SA Agri-Food Overview
South Africa has a very strong agricultural sector; in most cases it is self-sufficient in fresh fruits and vegetables, as well as in inputs for its food processing sector. Spices are the one category for which it has extremely limited local capacity and virtually all its requirements for this product group are imported.
In 2009, South Africa’s imports of the fruits, vegetables and spices covered by this report totalled 342 698 tons (US$ 325.7 million). The growth in imports has been extremely positive, with the figures showing overall increases of 75% in value and 48% in volume over the five-year period up to 2009.
Imports are concentrated in certain product types and reflect the areas where South Africa has limited capacity to meet local demand. In 2009, some 70% of the volume of imports took place across 10 tariff headings. Dried kidney beans (HS 071333) are by far the most important import in this category, accounting for 27% of the total volume of imports in 2009. The next most important by volume is apple juice (HS 200979), followed by bananas, dried and shelled peas (HS 071310), prepared potatoes (HS 200410), grape juice (HS 200969) and prepared tomatoes, whole or in pieces (HS 200210).
South Africa has four windows of opportunity for exporters in developing countries…
This report has identified specific opportunities that exporters in developing countries could take advantage of. The most obvious opening is in the supply of out-of-season or counter-season fruits and certain vegetables. Imported counter-season fruits include citrus (currently sourced from Israel, Spain and Egypt), avocadoes (primarily from Spain), grapes, stone fruit (Spain) and bananas (Mozambique). The key buyers indicate that bananas and avocadoes probably offer the best opportunity for exporters in Africa. There are also market possibilities for watermelons and fine vegetables (long-stem broccoli, fine beans, snap peas, mangetout and baby corn).
The second opening lies in the supply of raw materials for the food processing sector. South Africa has an extremely strong agri-processing sector. Rising domestic demand and the inability of domestic producers to meet demand in certain areas bode well for external suppliers of raw materials like dried beans, dehydrated vegetables and nuts. The keys to selling to this market are good quality products, consistency in both product quality and availability, and competitive pricing.
The third opportunity relates to the manufacture of products carrying the private or own brands of South Africa‘s large retailers and major importers. The number of private labels available in supermarkets is increasing. It seems that retailers have understood the value of differentiation and they compete on price through meaningful private label offerings. A number of these products are manufactured internationally in response to the demand of retailers and importers for competitively priced products. Products that could be targeted for private labels include canned vegetables, canned beans, counter-season fruits, fine vegetables and specific spice mixes.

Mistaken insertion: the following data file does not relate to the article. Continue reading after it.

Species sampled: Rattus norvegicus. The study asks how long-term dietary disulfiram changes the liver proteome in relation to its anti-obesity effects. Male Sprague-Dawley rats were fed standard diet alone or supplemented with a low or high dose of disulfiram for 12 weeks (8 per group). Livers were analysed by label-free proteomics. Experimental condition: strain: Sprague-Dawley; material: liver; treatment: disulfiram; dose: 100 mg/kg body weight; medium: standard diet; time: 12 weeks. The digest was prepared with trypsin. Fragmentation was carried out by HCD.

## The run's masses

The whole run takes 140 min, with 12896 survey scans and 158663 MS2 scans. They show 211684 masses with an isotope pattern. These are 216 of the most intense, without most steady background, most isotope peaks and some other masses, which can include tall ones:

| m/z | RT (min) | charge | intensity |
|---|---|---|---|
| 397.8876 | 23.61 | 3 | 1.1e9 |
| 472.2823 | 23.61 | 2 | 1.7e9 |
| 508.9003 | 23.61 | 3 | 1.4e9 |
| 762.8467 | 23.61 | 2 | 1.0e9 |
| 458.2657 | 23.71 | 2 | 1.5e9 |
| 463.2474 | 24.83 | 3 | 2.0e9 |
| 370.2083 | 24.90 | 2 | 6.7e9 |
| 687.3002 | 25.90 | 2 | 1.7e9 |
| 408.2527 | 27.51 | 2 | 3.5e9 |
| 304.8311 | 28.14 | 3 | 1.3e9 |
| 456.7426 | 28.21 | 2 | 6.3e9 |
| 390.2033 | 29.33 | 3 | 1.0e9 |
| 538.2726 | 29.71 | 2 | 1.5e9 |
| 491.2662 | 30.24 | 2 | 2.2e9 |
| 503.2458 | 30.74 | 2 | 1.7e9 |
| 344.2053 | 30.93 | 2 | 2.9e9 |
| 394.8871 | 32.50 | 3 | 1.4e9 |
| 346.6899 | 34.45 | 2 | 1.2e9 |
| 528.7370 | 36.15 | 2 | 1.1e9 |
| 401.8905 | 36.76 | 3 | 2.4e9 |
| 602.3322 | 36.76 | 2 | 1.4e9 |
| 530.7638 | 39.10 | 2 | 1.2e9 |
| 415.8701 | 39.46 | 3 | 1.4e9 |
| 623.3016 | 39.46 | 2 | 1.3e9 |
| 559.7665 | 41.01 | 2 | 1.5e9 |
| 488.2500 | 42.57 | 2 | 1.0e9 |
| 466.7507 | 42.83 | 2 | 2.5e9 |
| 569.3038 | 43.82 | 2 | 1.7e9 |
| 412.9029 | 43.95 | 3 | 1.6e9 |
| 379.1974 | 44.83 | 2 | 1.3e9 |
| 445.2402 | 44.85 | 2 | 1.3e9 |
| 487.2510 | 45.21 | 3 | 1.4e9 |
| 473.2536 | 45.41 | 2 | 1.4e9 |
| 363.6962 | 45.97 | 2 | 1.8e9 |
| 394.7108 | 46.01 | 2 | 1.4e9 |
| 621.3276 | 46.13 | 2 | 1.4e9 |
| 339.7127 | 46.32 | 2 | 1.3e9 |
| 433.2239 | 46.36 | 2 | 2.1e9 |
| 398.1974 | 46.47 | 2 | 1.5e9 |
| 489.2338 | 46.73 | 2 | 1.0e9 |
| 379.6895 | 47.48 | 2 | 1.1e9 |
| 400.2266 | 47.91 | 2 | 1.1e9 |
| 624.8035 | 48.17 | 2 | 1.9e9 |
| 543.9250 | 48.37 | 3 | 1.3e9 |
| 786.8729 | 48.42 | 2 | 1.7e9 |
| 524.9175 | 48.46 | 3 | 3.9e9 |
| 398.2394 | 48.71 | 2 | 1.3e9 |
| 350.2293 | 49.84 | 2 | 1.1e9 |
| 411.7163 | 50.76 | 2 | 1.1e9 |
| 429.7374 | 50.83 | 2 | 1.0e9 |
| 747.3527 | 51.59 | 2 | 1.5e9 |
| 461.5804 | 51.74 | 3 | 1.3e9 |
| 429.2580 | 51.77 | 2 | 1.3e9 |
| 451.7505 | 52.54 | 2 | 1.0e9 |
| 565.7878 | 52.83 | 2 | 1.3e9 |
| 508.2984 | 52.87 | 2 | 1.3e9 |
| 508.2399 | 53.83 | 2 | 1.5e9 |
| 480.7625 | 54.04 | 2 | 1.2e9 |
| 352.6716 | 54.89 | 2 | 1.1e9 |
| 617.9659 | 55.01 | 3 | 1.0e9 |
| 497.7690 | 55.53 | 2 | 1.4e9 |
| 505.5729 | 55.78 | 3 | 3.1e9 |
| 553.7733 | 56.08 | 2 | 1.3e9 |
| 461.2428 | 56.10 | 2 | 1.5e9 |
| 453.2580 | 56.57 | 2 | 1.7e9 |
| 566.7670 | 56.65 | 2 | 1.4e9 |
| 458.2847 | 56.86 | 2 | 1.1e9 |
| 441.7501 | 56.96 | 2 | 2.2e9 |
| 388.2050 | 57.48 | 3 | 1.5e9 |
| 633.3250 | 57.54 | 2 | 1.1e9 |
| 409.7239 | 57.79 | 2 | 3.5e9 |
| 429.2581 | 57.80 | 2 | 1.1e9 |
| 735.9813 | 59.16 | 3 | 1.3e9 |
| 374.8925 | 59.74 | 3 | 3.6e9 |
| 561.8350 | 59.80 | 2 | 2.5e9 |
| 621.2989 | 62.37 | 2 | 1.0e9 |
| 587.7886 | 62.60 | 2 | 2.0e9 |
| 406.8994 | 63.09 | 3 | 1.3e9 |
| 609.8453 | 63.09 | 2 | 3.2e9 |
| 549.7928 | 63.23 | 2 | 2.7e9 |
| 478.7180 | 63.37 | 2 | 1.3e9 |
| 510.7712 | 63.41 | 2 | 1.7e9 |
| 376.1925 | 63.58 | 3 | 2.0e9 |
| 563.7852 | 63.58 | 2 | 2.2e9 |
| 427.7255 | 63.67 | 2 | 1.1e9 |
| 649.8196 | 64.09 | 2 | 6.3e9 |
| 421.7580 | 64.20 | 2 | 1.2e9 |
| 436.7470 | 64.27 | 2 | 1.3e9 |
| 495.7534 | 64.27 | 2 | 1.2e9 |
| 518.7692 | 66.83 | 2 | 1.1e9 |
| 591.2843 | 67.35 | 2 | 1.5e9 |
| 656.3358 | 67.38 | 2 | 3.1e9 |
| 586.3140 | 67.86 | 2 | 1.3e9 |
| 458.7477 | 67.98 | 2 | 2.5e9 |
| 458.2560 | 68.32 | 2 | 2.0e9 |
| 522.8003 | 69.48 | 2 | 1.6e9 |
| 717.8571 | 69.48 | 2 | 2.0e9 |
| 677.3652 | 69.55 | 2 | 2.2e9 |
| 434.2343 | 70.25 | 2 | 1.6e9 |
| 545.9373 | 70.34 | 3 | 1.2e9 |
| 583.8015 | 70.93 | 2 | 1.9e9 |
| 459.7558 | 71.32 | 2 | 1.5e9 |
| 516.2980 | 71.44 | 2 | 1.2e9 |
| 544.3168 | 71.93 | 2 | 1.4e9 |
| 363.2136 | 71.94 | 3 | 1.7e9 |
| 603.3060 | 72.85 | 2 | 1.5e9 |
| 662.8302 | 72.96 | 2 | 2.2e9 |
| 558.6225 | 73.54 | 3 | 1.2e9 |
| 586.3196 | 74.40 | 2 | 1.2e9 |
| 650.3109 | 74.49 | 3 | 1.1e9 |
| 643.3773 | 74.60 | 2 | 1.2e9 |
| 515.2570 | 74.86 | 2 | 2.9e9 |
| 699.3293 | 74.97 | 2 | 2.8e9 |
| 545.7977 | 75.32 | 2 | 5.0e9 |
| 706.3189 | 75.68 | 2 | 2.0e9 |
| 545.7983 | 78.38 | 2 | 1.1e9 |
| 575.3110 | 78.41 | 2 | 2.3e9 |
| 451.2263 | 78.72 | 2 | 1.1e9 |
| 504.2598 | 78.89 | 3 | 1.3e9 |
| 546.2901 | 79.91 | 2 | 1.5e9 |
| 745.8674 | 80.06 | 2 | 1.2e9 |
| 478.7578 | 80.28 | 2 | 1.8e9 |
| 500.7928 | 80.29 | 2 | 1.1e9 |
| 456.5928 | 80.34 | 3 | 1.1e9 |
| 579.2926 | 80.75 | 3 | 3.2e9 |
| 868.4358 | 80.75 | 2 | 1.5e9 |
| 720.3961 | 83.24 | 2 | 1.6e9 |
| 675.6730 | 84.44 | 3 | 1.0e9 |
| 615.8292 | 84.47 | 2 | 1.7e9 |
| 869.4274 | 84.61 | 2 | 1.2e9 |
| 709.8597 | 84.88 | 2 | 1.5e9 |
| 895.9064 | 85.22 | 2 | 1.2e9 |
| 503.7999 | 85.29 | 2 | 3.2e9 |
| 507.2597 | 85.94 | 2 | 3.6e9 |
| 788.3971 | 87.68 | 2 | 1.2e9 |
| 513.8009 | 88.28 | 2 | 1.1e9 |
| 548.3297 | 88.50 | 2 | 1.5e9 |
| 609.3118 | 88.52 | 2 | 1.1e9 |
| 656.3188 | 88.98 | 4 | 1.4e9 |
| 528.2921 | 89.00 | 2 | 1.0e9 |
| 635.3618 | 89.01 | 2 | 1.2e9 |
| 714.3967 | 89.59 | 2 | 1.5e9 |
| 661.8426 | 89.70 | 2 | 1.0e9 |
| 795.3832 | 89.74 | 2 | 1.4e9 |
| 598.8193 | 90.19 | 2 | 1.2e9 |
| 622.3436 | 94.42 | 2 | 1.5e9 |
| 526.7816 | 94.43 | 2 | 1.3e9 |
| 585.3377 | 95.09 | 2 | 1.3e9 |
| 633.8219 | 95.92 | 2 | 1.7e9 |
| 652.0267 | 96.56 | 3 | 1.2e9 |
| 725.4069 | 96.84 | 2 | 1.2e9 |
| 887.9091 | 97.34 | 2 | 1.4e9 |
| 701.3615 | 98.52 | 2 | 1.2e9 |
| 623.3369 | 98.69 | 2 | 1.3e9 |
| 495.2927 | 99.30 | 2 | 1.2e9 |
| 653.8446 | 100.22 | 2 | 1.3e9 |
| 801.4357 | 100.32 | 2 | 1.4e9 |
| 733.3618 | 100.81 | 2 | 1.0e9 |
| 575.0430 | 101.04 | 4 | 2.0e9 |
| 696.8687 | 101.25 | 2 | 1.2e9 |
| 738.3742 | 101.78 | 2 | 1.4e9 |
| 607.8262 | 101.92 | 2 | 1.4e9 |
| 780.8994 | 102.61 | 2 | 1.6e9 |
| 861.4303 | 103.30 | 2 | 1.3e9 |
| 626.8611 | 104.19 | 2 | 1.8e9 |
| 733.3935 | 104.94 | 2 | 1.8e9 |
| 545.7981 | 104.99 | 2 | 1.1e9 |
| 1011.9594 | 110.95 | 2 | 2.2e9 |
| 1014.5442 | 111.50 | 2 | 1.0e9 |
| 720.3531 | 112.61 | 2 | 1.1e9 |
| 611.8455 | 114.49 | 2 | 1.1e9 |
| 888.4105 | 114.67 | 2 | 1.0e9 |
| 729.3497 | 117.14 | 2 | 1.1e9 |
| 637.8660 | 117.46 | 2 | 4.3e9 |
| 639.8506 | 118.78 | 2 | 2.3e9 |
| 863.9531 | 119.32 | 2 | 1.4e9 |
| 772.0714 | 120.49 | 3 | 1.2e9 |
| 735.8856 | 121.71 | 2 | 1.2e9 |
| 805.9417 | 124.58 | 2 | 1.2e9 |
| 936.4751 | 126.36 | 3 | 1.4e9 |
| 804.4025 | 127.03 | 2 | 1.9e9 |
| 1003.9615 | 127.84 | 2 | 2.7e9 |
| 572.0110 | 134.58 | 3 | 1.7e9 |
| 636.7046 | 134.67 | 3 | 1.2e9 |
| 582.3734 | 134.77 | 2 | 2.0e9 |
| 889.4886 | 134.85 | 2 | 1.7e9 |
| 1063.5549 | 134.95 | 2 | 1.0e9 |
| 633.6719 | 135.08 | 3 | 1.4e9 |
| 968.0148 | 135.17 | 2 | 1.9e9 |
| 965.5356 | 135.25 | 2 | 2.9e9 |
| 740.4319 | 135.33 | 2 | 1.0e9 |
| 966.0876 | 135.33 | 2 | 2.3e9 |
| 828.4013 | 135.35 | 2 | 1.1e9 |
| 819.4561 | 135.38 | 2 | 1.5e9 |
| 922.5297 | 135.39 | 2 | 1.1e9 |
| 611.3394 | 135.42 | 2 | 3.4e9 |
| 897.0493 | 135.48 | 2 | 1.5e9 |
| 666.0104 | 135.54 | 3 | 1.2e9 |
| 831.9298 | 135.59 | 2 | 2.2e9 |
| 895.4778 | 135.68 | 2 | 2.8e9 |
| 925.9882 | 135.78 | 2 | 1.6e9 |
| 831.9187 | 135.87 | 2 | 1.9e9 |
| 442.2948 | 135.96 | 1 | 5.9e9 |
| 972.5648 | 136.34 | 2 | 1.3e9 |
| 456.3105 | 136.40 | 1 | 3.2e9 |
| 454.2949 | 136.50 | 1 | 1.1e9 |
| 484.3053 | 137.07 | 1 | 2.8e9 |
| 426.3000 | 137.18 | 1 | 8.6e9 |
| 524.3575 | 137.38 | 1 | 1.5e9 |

The fourth opportunity is for the supply of spices to South Africa. The country produces very little spice domestically and imports virtually all its requirements. Annual imports of spices are between 19 000 and 22 000 tons. Imports are dominated by chillies, turmeric, peppers and cumin. Developing country exporters could break into this market in a meaningful way provided they are in a position to offer what the market requires. The spice importers report that they will not procure from companies offering a single product. Spice exporters therefore need to put together a range of products with which to approach the South African market.
…but it is essential for exporters to take care of the barriers to entry first
This report has identified a major barrier to the entry of supplies of fruits and vegetables from the region. This is the inability of South African importers to obtain sanitary and phytosanitary (SPS) permits for produce sourced in Africa owing to the absence of procedures for pest risk assessments.
The South African Department of Agriculture is particularly strict about blocking any agricultural product imports that may pose a risk to South African production. Poor in-country monitoring in a number of African countries and the lack of a reliable capacity to apply SPS requirements contribute to this problem.
Regional SPS standards have yet to be established and ratified. Until these issues are addressed, African producers are unlikely to find ready markets in South Africa.
A further constraint is that South African retailers and importers are basically unaware of the potential of African countries as suppliers. They do not know what products are on offer, which companies are exporting and what volumes are available. Countries and companies need to embark on targeted marketing campaigns to educate South African buyers.